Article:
Skip to content

Cervical Canal Stenosis

Cervical canal stenosis is a condition where the spinal canal in the neck narrows, putting pressure on the spinal cord and nerves, resulting in pain, numbness, issues with balance, or weakness in the arms, hands, and legs. It is commonly seen in people over the age of 50 and is often related to the natural aging process. However, cervical stenosis can also be caused by other factors, including trauma, disc herniations, tumors, spondylolisthesis (spinal misalignment of vertebra), and other conditions.

The cervical spine, located at the base of the skull, is made up of the first seven vertebrae in the spine. The spinal cord runs through the spinal canal, which is an opening in each vertebra, from the base of the skull to the lower back. The vertebrae are separated by intervertebral discs and connected by facet joints and held together by ligaments.

However, as we age or due to other factors listed above, these discs, vertebrae, and joints can break down, leading to bulging discs, thickened ligaments, and the formation of bone spurs around the discs and joints. These changes can cause the spinal canal to narrow, leading to stenosis and compressing the nerves, irritating or damaging the spinal cord.

Damage to the spinal cord can present as inflammation (edema) and over time can shrink in size (atrophy). If these findings are seen on an MRI scan, it is referred to as myelomalacia. If myelomalacia is found or suspected in the neck or mid-back region, it is considered a more serious type of cord compression that may require immediate surgical intervention and consultation with a spine surgeon.

Symptoms

Symptoms of degenerative cervical canal stenosis begin to appear around age 50 or later. Other causes of cervical stenosis (like trauma, herniated discs, etc) may cause it earlier in age. Numbness and tingling in the arms, hand & legs are the most common symptoms. Other symptoms include:

  • Neck or shoulder pain or stiffness
  • Weakness, loss of control, or loss of strength in the arms and even the legs
  • Loss of balance and coordination
  • Incontinence

Diagnosis

A history and physical examination by a physician is the first step in diagnosing cervical canal stenosis. The physician will ask about previous neck problems, duration and severity of pain, and whether other symptoms are present. The physician will likely check neck mobility, balance, reflexes, sensation, arm & leg strength as well as other signs of nerve function. The physician may order additional tests, including:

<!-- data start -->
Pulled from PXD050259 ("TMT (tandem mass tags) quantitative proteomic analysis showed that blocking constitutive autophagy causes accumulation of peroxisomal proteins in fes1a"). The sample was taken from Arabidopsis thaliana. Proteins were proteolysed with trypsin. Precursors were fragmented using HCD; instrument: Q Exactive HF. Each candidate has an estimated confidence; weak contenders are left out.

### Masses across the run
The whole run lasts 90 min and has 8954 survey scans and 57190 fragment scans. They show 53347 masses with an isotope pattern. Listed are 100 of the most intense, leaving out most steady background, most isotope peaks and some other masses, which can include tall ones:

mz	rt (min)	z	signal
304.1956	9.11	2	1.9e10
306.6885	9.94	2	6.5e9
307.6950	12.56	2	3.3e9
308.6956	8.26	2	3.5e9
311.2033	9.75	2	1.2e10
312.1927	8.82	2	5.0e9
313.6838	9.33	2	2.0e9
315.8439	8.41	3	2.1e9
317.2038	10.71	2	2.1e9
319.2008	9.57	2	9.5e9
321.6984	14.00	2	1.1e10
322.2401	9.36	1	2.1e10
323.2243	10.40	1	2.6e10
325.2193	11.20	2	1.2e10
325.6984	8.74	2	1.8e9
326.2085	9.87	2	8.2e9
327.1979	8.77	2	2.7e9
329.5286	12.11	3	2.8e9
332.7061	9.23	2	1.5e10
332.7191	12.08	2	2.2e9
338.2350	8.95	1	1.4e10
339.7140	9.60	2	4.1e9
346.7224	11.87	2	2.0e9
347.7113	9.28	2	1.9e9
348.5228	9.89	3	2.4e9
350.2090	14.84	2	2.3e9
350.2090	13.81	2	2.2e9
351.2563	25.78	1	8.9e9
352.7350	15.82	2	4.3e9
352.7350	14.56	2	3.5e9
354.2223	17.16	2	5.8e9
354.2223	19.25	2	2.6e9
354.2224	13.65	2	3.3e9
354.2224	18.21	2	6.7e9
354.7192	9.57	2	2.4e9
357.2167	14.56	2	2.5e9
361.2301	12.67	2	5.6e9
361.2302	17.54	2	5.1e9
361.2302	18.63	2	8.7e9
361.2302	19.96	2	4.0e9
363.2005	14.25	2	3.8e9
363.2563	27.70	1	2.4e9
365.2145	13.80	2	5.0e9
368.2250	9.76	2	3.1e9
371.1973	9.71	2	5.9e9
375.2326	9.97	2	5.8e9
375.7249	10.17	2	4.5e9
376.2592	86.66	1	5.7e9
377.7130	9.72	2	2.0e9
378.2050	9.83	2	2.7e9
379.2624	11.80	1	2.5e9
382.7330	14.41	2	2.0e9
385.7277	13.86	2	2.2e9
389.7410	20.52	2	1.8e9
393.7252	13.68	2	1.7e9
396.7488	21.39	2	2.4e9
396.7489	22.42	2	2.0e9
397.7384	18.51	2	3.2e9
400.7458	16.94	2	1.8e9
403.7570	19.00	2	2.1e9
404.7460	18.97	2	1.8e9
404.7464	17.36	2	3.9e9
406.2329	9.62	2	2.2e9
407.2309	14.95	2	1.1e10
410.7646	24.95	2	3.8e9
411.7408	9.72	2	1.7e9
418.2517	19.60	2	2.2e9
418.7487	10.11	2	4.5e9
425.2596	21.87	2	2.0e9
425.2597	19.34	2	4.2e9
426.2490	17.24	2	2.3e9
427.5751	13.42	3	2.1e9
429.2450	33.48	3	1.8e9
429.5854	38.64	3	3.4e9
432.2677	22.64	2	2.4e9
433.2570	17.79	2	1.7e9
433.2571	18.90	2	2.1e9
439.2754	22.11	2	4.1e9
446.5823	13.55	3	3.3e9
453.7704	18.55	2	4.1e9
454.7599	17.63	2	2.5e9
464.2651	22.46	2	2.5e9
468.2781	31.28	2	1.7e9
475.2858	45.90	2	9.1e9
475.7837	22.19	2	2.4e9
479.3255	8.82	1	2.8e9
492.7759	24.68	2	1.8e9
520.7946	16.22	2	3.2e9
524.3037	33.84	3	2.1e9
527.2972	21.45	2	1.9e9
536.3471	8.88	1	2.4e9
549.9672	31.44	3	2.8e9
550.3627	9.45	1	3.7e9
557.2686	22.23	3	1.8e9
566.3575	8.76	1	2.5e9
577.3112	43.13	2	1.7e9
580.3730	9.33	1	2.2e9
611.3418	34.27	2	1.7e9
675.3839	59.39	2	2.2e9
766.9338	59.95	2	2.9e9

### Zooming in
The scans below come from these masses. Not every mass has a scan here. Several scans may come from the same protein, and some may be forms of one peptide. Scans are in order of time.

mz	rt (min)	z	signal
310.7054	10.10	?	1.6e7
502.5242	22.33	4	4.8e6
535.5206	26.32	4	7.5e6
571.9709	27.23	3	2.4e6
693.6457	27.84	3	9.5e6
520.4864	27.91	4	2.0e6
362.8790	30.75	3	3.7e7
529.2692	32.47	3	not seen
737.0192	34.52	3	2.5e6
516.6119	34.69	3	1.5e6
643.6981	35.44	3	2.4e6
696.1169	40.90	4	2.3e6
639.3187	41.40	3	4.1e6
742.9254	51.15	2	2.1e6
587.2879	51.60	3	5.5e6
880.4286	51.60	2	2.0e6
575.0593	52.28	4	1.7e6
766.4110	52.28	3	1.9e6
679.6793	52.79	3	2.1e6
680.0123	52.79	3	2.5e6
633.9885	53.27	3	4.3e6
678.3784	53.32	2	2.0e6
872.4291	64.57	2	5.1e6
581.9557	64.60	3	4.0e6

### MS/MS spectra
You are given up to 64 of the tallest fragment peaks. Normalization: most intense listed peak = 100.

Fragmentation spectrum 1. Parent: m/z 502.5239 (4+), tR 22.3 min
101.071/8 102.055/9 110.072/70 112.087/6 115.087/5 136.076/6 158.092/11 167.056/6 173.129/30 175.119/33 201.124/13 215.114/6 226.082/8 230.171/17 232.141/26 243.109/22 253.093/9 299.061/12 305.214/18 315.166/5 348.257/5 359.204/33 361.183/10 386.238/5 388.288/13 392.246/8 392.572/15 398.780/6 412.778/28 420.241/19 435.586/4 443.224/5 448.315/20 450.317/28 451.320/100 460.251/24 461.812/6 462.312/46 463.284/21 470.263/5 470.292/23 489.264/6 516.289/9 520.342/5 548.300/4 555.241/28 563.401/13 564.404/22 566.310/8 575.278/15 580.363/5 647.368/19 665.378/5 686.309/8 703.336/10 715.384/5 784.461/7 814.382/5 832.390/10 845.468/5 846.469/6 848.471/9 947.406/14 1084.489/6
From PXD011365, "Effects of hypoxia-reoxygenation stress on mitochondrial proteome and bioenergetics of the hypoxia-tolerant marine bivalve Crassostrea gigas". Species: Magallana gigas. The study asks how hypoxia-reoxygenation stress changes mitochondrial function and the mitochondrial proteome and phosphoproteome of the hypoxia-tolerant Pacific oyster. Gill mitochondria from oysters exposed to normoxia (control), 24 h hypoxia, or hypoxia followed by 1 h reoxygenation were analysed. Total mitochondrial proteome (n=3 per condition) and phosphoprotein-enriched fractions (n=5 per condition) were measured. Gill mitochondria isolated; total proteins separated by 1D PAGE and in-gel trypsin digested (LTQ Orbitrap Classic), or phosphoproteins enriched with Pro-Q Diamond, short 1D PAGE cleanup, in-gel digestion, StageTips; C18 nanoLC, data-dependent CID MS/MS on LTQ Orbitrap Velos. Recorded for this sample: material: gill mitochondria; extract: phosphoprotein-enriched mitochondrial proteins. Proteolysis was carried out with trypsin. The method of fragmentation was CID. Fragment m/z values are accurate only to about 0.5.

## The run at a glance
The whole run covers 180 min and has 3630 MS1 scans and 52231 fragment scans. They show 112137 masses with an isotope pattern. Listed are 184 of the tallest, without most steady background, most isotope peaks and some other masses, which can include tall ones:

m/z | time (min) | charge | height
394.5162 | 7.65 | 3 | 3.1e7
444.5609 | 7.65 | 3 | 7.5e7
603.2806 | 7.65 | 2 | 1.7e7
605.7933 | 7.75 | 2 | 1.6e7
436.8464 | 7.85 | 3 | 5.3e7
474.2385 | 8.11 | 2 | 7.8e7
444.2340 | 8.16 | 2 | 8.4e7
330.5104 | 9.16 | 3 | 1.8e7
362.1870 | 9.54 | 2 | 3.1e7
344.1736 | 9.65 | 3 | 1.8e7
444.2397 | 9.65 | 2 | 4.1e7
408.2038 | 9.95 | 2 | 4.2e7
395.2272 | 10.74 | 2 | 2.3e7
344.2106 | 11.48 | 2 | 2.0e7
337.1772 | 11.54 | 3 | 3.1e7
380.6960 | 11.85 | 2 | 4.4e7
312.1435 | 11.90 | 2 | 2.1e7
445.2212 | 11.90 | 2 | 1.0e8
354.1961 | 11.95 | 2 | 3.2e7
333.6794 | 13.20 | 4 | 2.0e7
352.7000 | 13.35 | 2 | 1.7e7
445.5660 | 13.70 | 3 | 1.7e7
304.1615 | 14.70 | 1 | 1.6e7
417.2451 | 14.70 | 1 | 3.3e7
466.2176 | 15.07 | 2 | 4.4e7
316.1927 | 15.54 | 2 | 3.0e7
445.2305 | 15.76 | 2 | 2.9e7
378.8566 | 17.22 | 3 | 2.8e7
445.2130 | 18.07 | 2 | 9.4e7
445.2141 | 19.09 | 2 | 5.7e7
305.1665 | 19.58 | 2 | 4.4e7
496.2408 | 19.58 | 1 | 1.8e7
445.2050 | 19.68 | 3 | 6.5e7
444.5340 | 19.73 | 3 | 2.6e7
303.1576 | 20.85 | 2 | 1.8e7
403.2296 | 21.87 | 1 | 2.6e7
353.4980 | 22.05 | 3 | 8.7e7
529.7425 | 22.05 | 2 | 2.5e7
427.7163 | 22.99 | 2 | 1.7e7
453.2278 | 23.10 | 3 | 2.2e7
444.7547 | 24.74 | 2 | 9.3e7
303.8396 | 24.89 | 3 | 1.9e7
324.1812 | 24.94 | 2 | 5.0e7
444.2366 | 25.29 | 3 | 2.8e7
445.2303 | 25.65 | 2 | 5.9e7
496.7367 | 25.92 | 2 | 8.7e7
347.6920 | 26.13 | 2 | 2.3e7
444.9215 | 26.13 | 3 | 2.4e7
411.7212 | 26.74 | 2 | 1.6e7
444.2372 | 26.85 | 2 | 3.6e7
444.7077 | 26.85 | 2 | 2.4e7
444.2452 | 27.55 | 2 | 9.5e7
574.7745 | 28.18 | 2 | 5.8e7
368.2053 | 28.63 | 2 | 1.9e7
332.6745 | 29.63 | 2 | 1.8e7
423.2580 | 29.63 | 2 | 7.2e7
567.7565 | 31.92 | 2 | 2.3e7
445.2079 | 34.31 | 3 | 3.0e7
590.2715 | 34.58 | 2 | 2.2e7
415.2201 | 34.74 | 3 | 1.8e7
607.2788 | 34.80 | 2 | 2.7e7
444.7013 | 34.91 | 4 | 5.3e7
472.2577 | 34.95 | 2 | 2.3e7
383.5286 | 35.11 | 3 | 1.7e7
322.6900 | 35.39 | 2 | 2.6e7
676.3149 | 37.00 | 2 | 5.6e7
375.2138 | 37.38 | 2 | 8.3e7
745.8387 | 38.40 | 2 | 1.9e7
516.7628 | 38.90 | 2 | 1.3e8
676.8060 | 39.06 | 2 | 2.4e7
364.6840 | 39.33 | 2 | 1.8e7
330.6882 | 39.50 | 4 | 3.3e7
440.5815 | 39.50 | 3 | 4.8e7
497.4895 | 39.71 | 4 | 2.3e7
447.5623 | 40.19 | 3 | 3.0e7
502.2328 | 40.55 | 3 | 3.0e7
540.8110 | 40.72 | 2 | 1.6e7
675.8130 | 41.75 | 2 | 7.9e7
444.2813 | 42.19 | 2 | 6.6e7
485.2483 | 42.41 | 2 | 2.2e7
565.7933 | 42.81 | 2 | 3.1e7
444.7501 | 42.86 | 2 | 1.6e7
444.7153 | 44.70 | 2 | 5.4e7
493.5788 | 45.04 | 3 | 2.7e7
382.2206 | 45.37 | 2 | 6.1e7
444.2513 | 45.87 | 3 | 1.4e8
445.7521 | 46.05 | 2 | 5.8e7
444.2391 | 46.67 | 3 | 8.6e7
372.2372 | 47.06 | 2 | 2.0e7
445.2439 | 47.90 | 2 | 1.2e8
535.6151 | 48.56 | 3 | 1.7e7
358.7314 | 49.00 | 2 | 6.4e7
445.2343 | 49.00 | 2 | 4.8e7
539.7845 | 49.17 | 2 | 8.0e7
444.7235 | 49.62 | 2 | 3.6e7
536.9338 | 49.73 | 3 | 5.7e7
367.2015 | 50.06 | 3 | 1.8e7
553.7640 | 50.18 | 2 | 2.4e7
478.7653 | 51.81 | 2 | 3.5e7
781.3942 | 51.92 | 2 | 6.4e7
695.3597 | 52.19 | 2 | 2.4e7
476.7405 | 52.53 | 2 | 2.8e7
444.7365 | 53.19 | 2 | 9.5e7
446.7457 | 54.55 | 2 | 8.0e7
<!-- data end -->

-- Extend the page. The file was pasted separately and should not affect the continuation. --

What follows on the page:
• X-rays
  • CT or MRI scan to better visualize nerves and discs
  • Myelogram: In this test, a dye is injected into the spinal canal and then an X-ray and/or CT is taken.

Treatment

Treatment options depend on the duration and severity of symptoms. If symptoms are mild to moderate, the physician may recommend:

  • Pain medicine
  • Anti-inflammatory medication
  • A cervical collar or brace to stabilize the neck and protect the spinal cord from further injury)
  • Exercises to strengthen the neck and increase neck flexibility
  • Physical therapy, including heat/cold packs, massage or electrical stimulation to reduce muscle tension
  • Acupuncture
  • Spinal traction therapy

 

If left untreated, cervical canal stenosis can result in partial or permanent paraplegia. If symptoms persist, are severe or imaging shows the spinal cord or nerves are being compressed, surgery may be recommended. Surgical procedures for cervical canal stenosis may include the following or a combination of the following procedures:

  • Laminectomy, opening the bony spinal canal from the back of the vertebra to relieve the pressure on the spinal cord
  • Discectomy, the removal of a herniated or bulging disc that may be pressing on nerve roots
  • Spinal fusion, joining (fusing) vertebrae together to provide stability to the spine
  • Disc Arthroplasty: removal of the disc and replacement with a prosthetic disc

 

Use caution when treating symptoms related to cervical canal stenosis. Exercise, medication, and therapy may be recommended, but surgery may be necessary if conservative options are ineffective. Early surgical intervention may be best for severe cases.